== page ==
Besides enjoying these lakes, this place is beautiful for trekking, hiking and may be camping. You have carpet of flowers at various places like the ones below-

You will largely see rhododendrons in red or orange colours in this region. But here you can even find rhododendron flowers in a mix of purple and while colours, like the one below-

As you go up, view keep getting better and better. This particular area is just behind the Srikanth and Draupadi Ka Danda peaks. On a clear day you can have a very clear view of these ranges while going up. But even on a cloudy day, you can have views like this to mesmerise you-

More from Bloggers Bus 1.0!

Read: Why Travelling to Yamunotri is just not a pilgrimage

Also Read: Faith sees no fear at Yamunotri 

Quick Bits: Dharali is just three kilometres from Harsil. So, though Dharali has a few hotels and guest houses, you can make Harsil as a base for the trip to the region. Trek from Dharali to Sat taal is a moderate one. A round trip will take at least three hours, depending on pit (photo) stops. You can even think of camping up in the mountains. Few operators at Dharali will arrange a camping and hiking trip for you. You can get in touch with Tourist Officer at Uttarkashi (GMVN rest house, Uttarkashi) or Sanjay Singh Pawar at Dharali (Mobile no 9410521508) for any help in this regard.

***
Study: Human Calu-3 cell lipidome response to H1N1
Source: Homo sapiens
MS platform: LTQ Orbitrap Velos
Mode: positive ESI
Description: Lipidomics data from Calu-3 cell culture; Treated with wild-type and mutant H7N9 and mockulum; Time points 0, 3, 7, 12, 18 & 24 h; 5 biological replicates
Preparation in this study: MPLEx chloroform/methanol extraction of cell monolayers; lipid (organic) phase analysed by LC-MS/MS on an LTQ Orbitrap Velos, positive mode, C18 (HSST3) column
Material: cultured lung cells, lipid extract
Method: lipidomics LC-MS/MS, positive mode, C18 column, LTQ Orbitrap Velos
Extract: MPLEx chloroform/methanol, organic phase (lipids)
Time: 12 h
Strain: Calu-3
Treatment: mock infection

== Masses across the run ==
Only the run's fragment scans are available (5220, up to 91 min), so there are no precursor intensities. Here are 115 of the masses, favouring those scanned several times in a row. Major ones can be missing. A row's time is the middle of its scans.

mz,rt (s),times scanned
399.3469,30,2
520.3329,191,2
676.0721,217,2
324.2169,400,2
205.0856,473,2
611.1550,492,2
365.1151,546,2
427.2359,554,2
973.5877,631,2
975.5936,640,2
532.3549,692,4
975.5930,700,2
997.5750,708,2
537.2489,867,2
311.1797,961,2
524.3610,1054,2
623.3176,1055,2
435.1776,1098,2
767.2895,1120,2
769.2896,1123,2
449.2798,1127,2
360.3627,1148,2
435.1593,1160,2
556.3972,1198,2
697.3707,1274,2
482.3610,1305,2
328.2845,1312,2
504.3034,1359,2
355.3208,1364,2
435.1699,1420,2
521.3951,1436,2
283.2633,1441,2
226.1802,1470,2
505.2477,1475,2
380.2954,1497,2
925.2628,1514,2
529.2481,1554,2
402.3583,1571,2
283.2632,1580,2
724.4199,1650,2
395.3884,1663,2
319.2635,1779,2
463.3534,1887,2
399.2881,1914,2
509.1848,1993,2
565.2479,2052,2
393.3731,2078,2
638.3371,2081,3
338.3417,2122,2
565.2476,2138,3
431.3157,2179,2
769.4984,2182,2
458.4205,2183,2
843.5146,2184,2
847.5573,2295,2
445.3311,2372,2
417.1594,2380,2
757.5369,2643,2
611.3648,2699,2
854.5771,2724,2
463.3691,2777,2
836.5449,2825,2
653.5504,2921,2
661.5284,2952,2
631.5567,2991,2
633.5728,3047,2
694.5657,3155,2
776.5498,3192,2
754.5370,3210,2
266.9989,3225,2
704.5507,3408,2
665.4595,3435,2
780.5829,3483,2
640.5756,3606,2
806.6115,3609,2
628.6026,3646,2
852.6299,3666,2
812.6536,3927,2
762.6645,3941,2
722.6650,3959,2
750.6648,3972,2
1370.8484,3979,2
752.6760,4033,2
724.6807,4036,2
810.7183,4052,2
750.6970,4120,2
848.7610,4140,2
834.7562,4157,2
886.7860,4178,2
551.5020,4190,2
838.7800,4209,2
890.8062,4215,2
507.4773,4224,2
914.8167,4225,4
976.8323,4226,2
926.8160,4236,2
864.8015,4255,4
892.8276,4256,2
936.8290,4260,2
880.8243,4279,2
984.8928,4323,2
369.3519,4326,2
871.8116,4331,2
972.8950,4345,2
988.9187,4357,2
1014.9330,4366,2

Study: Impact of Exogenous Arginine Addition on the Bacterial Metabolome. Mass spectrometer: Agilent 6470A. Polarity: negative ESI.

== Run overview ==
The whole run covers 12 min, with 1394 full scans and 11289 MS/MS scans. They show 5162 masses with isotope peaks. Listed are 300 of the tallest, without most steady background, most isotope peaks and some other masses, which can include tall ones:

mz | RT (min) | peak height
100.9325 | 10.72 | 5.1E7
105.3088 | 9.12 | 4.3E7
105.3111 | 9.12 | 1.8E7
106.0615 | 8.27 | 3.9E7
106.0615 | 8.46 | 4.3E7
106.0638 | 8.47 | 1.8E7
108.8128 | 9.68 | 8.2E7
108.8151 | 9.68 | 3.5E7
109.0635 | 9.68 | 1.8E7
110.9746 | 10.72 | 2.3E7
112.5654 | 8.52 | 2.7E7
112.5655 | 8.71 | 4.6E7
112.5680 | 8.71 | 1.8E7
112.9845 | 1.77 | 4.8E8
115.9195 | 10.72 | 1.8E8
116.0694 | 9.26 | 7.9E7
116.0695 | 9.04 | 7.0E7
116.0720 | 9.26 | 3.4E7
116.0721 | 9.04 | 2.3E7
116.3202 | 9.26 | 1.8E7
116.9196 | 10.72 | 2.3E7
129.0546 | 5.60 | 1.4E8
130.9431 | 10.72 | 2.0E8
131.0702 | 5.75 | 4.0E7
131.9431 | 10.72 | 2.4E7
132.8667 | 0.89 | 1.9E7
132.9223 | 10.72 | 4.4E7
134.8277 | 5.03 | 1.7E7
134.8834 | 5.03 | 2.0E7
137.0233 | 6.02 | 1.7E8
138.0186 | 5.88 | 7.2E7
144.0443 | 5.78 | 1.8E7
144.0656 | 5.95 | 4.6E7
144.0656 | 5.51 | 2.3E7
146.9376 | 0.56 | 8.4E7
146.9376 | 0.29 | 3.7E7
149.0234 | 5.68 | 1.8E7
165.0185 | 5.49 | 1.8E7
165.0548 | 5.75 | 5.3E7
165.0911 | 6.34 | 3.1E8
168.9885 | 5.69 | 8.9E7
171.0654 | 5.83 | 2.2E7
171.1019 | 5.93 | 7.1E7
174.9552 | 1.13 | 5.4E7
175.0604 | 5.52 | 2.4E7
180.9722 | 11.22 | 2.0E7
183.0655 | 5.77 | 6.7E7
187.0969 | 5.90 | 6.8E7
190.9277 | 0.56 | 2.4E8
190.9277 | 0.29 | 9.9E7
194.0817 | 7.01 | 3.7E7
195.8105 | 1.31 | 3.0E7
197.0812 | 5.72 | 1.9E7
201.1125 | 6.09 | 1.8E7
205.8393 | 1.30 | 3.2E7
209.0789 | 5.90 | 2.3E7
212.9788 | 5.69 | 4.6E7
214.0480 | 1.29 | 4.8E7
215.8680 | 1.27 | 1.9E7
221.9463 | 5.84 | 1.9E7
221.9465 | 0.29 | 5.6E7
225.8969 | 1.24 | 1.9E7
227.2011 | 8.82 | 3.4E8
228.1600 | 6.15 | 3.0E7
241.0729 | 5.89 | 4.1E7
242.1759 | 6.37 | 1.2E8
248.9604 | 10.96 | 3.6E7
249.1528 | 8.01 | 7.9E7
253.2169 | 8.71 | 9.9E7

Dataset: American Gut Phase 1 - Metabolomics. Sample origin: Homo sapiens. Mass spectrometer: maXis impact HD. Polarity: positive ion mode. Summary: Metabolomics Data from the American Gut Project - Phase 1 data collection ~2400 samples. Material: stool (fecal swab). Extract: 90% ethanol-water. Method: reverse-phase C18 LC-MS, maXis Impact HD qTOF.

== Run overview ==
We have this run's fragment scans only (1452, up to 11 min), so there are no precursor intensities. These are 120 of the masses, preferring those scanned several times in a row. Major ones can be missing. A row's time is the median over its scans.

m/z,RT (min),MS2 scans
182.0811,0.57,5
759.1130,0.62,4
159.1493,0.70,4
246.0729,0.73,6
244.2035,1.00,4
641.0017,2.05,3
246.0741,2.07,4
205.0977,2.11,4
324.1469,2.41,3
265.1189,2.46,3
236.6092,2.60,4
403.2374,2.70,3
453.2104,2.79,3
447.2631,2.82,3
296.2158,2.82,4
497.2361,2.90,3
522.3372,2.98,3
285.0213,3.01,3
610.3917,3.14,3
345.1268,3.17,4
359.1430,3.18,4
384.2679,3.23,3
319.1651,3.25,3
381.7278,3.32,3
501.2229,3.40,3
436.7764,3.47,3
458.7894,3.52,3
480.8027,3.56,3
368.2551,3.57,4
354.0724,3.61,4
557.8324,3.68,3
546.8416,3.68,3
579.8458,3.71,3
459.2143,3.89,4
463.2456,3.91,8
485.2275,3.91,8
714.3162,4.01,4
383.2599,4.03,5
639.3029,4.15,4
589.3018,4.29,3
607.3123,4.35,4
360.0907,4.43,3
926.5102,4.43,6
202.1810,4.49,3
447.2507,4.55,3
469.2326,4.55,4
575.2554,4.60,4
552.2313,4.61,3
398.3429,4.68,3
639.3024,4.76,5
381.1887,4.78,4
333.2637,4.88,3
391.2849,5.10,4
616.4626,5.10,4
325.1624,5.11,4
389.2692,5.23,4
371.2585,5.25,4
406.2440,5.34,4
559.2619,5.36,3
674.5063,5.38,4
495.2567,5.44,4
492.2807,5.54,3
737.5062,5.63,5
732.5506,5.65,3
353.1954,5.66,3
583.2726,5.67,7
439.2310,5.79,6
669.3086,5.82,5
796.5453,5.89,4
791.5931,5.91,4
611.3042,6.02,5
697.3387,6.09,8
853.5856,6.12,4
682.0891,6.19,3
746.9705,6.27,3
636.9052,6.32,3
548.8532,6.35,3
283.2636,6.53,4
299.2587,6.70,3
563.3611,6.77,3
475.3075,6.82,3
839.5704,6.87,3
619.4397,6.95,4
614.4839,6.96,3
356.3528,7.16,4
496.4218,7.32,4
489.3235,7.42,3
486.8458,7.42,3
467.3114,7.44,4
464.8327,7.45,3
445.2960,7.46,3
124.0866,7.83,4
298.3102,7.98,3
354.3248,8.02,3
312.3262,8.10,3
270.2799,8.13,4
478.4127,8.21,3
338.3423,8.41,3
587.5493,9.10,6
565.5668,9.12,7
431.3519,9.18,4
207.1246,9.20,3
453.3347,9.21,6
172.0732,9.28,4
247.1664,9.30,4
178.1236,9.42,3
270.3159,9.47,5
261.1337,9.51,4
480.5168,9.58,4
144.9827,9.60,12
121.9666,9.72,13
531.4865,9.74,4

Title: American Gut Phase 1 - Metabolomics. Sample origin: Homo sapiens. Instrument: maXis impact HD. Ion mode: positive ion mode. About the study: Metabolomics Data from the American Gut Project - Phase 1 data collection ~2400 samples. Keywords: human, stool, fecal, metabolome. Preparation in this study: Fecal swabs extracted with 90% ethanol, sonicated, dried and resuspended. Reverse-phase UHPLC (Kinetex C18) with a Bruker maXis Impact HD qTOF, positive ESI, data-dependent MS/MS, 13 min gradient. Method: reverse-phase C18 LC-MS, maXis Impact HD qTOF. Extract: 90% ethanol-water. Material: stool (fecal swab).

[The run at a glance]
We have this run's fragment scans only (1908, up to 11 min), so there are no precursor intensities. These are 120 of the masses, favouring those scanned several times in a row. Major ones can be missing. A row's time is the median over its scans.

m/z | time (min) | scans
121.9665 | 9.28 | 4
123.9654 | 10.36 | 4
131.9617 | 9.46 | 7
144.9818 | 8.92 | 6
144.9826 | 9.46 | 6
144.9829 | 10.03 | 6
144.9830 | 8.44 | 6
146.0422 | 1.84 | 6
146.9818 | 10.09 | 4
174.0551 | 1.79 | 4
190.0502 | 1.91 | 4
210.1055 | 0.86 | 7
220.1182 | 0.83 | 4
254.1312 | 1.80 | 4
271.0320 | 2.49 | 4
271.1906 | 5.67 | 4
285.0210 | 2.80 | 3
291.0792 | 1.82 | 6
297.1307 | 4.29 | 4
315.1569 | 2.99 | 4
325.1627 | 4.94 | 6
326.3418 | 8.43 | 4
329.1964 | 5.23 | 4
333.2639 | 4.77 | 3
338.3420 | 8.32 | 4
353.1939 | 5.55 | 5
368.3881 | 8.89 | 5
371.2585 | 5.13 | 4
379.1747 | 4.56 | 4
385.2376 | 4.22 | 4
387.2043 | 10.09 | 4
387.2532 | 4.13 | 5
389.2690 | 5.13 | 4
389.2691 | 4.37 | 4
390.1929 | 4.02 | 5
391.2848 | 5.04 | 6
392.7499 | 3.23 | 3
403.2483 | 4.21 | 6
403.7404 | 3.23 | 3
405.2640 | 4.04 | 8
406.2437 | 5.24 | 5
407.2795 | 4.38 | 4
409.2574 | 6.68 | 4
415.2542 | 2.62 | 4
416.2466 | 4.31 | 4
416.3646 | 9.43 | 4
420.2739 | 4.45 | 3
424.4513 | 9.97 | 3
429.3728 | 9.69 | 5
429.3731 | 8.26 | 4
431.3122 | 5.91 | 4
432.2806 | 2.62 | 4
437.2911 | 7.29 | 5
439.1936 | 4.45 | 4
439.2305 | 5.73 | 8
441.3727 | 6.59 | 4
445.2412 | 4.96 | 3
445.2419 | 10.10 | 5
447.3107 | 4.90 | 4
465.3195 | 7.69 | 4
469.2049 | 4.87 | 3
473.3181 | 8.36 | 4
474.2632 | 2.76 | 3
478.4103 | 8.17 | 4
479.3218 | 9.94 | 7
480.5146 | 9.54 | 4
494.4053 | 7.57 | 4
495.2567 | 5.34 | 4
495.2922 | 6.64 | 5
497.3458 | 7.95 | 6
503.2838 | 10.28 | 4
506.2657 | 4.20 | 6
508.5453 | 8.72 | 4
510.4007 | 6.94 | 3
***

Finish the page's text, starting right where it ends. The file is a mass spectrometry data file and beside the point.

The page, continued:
You can watch a video of all of these lakes and the trekking to them on my YouTube channel by clicking on the link below

Have you ever explored such new areas on a trek in Himalayas? Share your experiences with us in the comments section below.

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A History under a watery grave

What is now a huge reservoir for Tehri Dam in Uttarakhand In India, there not so long ago used to be Tehri town at the confluence of Bhagirathi and Bhilangana rivers. A town with hundreds of years of living history was given a watery grave for a mega hydro-electric project despite all hue and cry by activists & environmentalists. This himalayan belt is already a high-seismic activity area. A strong local movement notwithstanding against brute state power driven by strong urge to have development at any cost, Tehri town alongwith more than hundred odd villages was finally submerged in 2005. Today only history remains…

Overlooking Submerged HistoryAn account from Sursingh Dhar


Overlooking submerged history

Mountains bask in glory of a fresh snowfall.
Mountains bask in glory of a fresh snowfall.